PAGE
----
Most kennels will provide food if you want them to, or alternatively you can provide your own. I would always recommend you pack your own puppy food because a change in diet can often lead to an upset stomach.
You also want to make your puppy’s first time stay in kennels to be as relaxed as possible, with as many memories of home as possible. Having them eat the food they are used to will help this to a small degree and is one less change for them to be worried about.
6. Dog leash
Boarding kennels will have a supply of leashes to take your puppy out on walks, but in the spirit of making things as familiar as possible, pack your own.
7. Favorite toys
Your puppy will inevitably be spending less time having one on one attention compared to what he would at home. It’s an unfortunate necessity of boarding kennels that they might not have the time to 100% focus on one dog all of the time.
To help your puppy in his first-time boarding experience, pack a couple of his favorite toys. This will give him something familiar to chew on and keep him occupied when away from home for the first time.
8. Bed and blanket and something with a familiar smell
Your dog will miss you and home when he’s in kennels. You can help to reduce their stress by giving them familiar bedding to get comfortable on.
To further help with any possible separation anxiety and homesickness, pack something with a familiar smell of you on it; perhaps a t-shirt or blanket you both cuddle up with.
9. Emergency contact information
And lastly you should give the kennels an emergency contact which isn’t you. For example, my wife and I had to go abroad, so it made sense to be able to leave a phone number for a friend in case the kennels needed to contact someone about our puppy and could not get through to us.
Handy Hint: Are you worried that your dog will miss you when in boarding kennels? I looked at scientific research to see what the reality of dog’s missing their owners is when you’re away on vacation. You can click here to see what the science says.
What to do after a stay at boarding kennels
Many other doggy websites offer advice on how to prepare your dog for boarding, but none of them give you any tips about what to do after the time away.
For me it’s just as important a consideration and getting it right will help your puppy get used to life back at home. It will also help for the next time you board your puppy or dog.
Here are some short tips on how to welcome your puppy home:
- Give them a bath at home just in case there are any ticks or fleas picked up.
- Let your dog rest and get back into their routine. Just like us, it’s tiring when you’re away from home, even if it was a vacation.
- Spend lots of quality time with your dog, they will appreciate it, and let’s be honest it will help with how bad you felt about leaving them!
Will my dog be ok in boarding kennels?
The truth is, you don’t actually know until you try boarding a puppy for the first time.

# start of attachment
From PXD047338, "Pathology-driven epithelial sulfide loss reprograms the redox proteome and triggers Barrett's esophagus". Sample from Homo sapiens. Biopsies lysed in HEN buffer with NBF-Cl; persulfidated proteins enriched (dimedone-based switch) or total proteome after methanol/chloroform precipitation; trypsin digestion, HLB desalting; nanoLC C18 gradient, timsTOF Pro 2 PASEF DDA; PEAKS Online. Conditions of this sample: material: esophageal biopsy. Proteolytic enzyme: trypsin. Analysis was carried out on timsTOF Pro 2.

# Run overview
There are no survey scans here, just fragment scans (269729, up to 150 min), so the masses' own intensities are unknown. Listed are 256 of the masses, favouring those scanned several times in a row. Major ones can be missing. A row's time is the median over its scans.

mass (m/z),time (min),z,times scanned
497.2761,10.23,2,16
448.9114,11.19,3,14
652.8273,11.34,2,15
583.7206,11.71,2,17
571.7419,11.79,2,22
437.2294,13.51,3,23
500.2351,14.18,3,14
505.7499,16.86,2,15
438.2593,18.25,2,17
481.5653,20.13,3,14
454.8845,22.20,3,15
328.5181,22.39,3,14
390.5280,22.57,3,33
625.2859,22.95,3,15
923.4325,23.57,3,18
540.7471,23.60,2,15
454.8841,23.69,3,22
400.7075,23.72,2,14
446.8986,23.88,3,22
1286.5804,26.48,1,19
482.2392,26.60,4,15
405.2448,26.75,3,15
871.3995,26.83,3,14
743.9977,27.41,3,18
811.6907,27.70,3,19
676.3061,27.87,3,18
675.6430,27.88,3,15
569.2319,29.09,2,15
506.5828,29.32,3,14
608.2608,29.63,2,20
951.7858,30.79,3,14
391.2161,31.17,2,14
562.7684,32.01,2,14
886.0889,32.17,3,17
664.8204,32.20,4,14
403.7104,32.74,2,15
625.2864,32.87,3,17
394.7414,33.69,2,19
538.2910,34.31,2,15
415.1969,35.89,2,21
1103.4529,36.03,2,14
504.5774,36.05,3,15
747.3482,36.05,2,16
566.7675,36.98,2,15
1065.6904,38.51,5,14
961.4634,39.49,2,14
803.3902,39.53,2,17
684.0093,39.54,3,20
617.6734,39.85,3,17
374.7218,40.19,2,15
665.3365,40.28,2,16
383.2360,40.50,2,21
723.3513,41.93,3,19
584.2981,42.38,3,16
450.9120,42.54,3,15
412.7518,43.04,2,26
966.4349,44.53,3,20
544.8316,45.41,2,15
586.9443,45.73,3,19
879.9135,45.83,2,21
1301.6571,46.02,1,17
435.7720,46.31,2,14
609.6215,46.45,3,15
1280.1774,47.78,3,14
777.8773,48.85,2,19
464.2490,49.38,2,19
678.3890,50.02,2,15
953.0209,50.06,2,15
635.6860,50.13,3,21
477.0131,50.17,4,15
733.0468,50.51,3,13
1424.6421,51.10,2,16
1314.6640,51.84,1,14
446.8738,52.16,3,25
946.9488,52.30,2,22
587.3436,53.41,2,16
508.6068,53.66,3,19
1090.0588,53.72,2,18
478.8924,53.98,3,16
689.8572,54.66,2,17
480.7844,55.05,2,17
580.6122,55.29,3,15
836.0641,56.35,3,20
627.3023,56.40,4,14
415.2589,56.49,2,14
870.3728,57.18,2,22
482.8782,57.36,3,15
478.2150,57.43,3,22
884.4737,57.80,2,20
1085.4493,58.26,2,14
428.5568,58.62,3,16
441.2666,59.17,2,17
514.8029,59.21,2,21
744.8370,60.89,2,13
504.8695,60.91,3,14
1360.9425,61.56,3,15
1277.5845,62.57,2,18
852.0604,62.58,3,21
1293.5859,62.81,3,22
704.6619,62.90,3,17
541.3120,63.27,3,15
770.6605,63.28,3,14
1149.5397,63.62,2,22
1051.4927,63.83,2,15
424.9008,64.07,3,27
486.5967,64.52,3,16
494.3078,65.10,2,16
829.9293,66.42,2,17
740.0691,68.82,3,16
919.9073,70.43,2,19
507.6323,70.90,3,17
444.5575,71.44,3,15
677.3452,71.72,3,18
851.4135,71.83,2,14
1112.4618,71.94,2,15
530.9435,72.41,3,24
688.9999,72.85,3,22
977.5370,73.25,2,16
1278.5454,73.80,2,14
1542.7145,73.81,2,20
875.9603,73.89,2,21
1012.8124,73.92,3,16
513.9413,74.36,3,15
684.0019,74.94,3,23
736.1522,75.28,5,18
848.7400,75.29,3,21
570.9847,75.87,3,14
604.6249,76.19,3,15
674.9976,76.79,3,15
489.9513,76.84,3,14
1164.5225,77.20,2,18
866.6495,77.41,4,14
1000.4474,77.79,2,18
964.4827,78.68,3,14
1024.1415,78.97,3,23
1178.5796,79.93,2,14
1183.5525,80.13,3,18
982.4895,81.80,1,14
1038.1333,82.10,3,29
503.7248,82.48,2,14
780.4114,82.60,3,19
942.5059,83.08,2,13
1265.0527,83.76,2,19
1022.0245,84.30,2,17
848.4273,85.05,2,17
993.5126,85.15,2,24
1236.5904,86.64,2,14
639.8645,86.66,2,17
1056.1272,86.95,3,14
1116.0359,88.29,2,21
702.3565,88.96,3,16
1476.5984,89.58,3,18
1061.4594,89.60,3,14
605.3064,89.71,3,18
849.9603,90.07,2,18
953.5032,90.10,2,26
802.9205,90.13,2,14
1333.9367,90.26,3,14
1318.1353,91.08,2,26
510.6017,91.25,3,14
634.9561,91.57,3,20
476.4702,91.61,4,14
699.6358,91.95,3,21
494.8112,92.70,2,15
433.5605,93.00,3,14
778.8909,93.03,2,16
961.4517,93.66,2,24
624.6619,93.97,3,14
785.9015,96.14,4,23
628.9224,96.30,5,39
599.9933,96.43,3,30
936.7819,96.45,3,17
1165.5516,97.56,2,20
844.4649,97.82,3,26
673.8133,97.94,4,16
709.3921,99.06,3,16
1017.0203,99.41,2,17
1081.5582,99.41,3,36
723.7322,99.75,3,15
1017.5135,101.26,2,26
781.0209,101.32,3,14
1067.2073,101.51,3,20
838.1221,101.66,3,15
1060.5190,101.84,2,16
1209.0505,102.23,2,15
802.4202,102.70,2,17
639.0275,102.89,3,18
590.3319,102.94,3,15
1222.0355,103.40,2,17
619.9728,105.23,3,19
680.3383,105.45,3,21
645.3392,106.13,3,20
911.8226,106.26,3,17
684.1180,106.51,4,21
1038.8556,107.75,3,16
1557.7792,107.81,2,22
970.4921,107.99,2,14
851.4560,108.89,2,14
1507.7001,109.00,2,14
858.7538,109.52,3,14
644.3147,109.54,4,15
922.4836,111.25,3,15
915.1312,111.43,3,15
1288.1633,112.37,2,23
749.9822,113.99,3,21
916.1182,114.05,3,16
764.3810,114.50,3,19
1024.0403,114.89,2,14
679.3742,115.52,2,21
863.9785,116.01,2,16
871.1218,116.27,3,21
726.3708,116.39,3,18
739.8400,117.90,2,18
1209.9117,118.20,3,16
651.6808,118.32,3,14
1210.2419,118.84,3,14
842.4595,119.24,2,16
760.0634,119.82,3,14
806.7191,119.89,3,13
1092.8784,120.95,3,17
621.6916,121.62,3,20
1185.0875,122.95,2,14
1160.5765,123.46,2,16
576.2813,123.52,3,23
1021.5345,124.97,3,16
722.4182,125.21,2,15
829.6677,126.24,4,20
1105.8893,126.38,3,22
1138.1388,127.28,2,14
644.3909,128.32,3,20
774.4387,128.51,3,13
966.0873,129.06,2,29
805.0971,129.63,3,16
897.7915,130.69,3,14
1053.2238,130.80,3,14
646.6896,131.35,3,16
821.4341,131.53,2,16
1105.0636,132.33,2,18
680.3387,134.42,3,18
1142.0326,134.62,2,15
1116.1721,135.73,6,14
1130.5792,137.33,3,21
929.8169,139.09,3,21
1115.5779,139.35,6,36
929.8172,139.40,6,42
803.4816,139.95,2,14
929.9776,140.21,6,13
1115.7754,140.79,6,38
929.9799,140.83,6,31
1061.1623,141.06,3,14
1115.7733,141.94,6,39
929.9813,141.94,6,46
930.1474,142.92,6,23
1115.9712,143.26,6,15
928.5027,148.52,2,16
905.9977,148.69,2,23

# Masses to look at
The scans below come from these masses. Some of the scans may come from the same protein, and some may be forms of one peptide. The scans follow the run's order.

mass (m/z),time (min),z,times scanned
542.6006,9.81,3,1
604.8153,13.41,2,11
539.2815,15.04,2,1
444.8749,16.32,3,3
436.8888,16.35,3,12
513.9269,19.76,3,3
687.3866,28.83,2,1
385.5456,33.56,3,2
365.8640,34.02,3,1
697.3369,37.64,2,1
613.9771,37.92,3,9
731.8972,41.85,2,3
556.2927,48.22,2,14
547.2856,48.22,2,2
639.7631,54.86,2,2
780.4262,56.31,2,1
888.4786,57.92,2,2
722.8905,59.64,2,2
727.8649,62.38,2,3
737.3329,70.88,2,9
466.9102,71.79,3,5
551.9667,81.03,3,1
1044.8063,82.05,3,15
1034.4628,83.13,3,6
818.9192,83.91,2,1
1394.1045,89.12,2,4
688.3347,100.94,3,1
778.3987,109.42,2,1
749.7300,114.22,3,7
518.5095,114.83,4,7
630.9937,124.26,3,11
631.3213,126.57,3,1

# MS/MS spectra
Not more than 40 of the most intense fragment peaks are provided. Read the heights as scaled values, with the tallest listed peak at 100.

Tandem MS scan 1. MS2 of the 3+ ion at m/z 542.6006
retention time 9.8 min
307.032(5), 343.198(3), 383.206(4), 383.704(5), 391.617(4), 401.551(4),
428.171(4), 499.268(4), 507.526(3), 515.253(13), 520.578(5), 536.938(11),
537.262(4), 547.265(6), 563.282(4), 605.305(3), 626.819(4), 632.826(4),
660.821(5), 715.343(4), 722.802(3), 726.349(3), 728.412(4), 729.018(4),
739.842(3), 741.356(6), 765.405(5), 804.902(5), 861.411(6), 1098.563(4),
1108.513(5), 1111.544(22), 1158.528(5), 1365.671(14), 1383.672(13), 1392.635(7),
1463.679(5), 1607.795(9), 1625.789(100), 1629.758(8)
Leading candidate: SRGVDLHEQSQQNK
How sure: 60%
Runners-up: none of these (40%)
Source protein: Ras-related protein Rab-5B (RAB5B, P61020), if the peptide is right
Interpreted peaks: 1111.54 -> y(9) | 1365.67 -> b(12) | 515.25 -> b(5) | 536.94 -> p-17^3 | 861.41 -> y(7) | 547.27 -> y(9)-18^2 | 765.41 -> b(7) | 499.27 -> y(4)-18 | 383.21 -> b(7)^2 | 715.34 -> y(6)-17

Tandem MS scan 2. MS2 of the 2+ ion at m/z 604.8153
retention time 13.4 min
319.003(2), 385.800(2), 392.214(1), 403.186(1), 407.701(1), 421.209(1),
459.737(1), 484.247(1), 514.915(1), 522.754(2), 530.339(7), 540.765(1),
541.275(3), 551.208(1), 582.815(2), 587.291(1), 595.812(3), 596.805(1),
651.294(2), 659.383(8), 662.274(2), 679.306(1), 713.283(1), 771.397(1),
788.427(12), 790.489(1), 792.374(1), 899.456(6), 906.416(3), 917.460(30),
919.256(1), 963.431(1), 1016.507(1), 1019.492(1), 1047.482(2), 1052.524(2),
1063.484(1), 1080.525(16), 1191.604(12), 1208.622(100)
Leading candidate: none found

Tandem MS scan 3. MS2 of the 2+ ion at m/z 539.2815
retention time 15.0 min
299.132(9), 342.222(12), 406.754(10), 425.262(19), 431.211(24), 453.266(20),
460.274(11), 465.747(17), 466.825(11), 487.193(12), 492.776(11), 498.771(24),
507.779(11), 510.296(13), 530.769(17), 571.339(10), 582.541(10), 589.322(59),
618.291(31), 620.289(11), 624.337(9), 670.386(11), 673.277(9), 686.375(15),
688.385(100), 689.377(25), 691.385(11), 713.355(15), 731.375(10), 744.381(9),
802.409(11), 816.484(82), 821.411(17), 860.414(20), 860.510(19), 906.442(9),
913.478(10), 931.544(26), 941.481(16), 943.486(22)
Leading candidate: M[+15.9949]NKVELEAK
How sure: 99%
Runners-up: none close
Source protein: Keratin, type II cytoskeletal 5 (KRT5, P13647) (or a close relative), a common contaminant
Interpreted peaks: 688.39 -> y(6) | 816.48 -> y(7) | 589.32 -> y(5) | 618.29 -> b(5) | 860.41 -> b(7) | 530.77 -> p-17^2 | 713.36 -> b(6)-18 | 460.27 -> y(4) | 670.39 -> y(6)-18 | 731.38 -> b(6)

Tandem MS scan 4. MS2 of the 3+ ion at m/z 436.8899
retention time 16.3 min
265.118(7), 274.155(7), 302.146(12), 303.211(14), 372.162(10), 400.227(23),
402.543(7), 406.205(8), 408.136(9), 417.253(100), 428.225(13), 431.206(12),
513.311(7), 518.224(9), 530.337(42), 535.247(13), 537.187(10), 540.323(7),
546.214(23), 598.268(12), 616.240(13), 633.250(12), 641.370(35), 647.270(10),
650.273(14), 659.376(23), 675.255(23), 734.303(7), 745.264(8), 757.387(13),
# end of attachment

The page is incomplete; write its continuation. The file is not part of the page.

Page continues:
All you can do is do your research properly, prepare your dog for their boarding stay, and then try to relax that you’ve made the right decision.
Having said that, some dogs are simply not suited for boarding kennels, and it could have a bad effect on them. I am thinking dogs with behavioural problems, particularly relating to separation anxiety or aggression.
Handy Hint: Did you know that it’s very common for dogs to come back from boarding with diarrhea? Click that link for some things you can do to reduce that happening in the first place.
How much does it typically cost to board a dog?
Price should never be a factor when making your decision on which kennel to choose, but it will help to have a broad idea of what you might typically expect to pay to board a dog. I found some average costs online for the US, UK, Canada, and Australia.
- Australia: $28 a day.
- UK: £17.50 a day.
- USA and Canada: $40 a day.
Boarding a puppy for the first time doesn’t have to be stressful. I won’t lie though, the first time we did it, we were guilt-ridden for a lot of time away. Whilst many of the tips I’ve published here today we used, some of them we didn’t know at the time. I lost count of how many times we said sorry to our dog!
However, it’s key to remember that dogs of any age love to meet other dogs. Their time in boarding kennels, if a reputable and caring establishment, could be the time of your puppy’s life. I don’t believe you should put a very young puppy into boarding as it will be stressful for them. Here’s a guide to how old puppies should be before they board.
Providing you have taken steps to prepare your dog for boarding properly, with due diligence and care, there’s no need to feel bad when you drop them off.
You might also like…
I’ve written lots of guides about taking care of your puppy, all based on personal experience. Here’s a selection of some guides I think you might like.
- What to look for in a boarding kennel before you book
- Why your dog gets sick after staying in kennels
- Why your dog steals your spot when you get out of a chair
- Knowing when to feed your dog before or after a walk
Header image licensed from StoryBlocks.com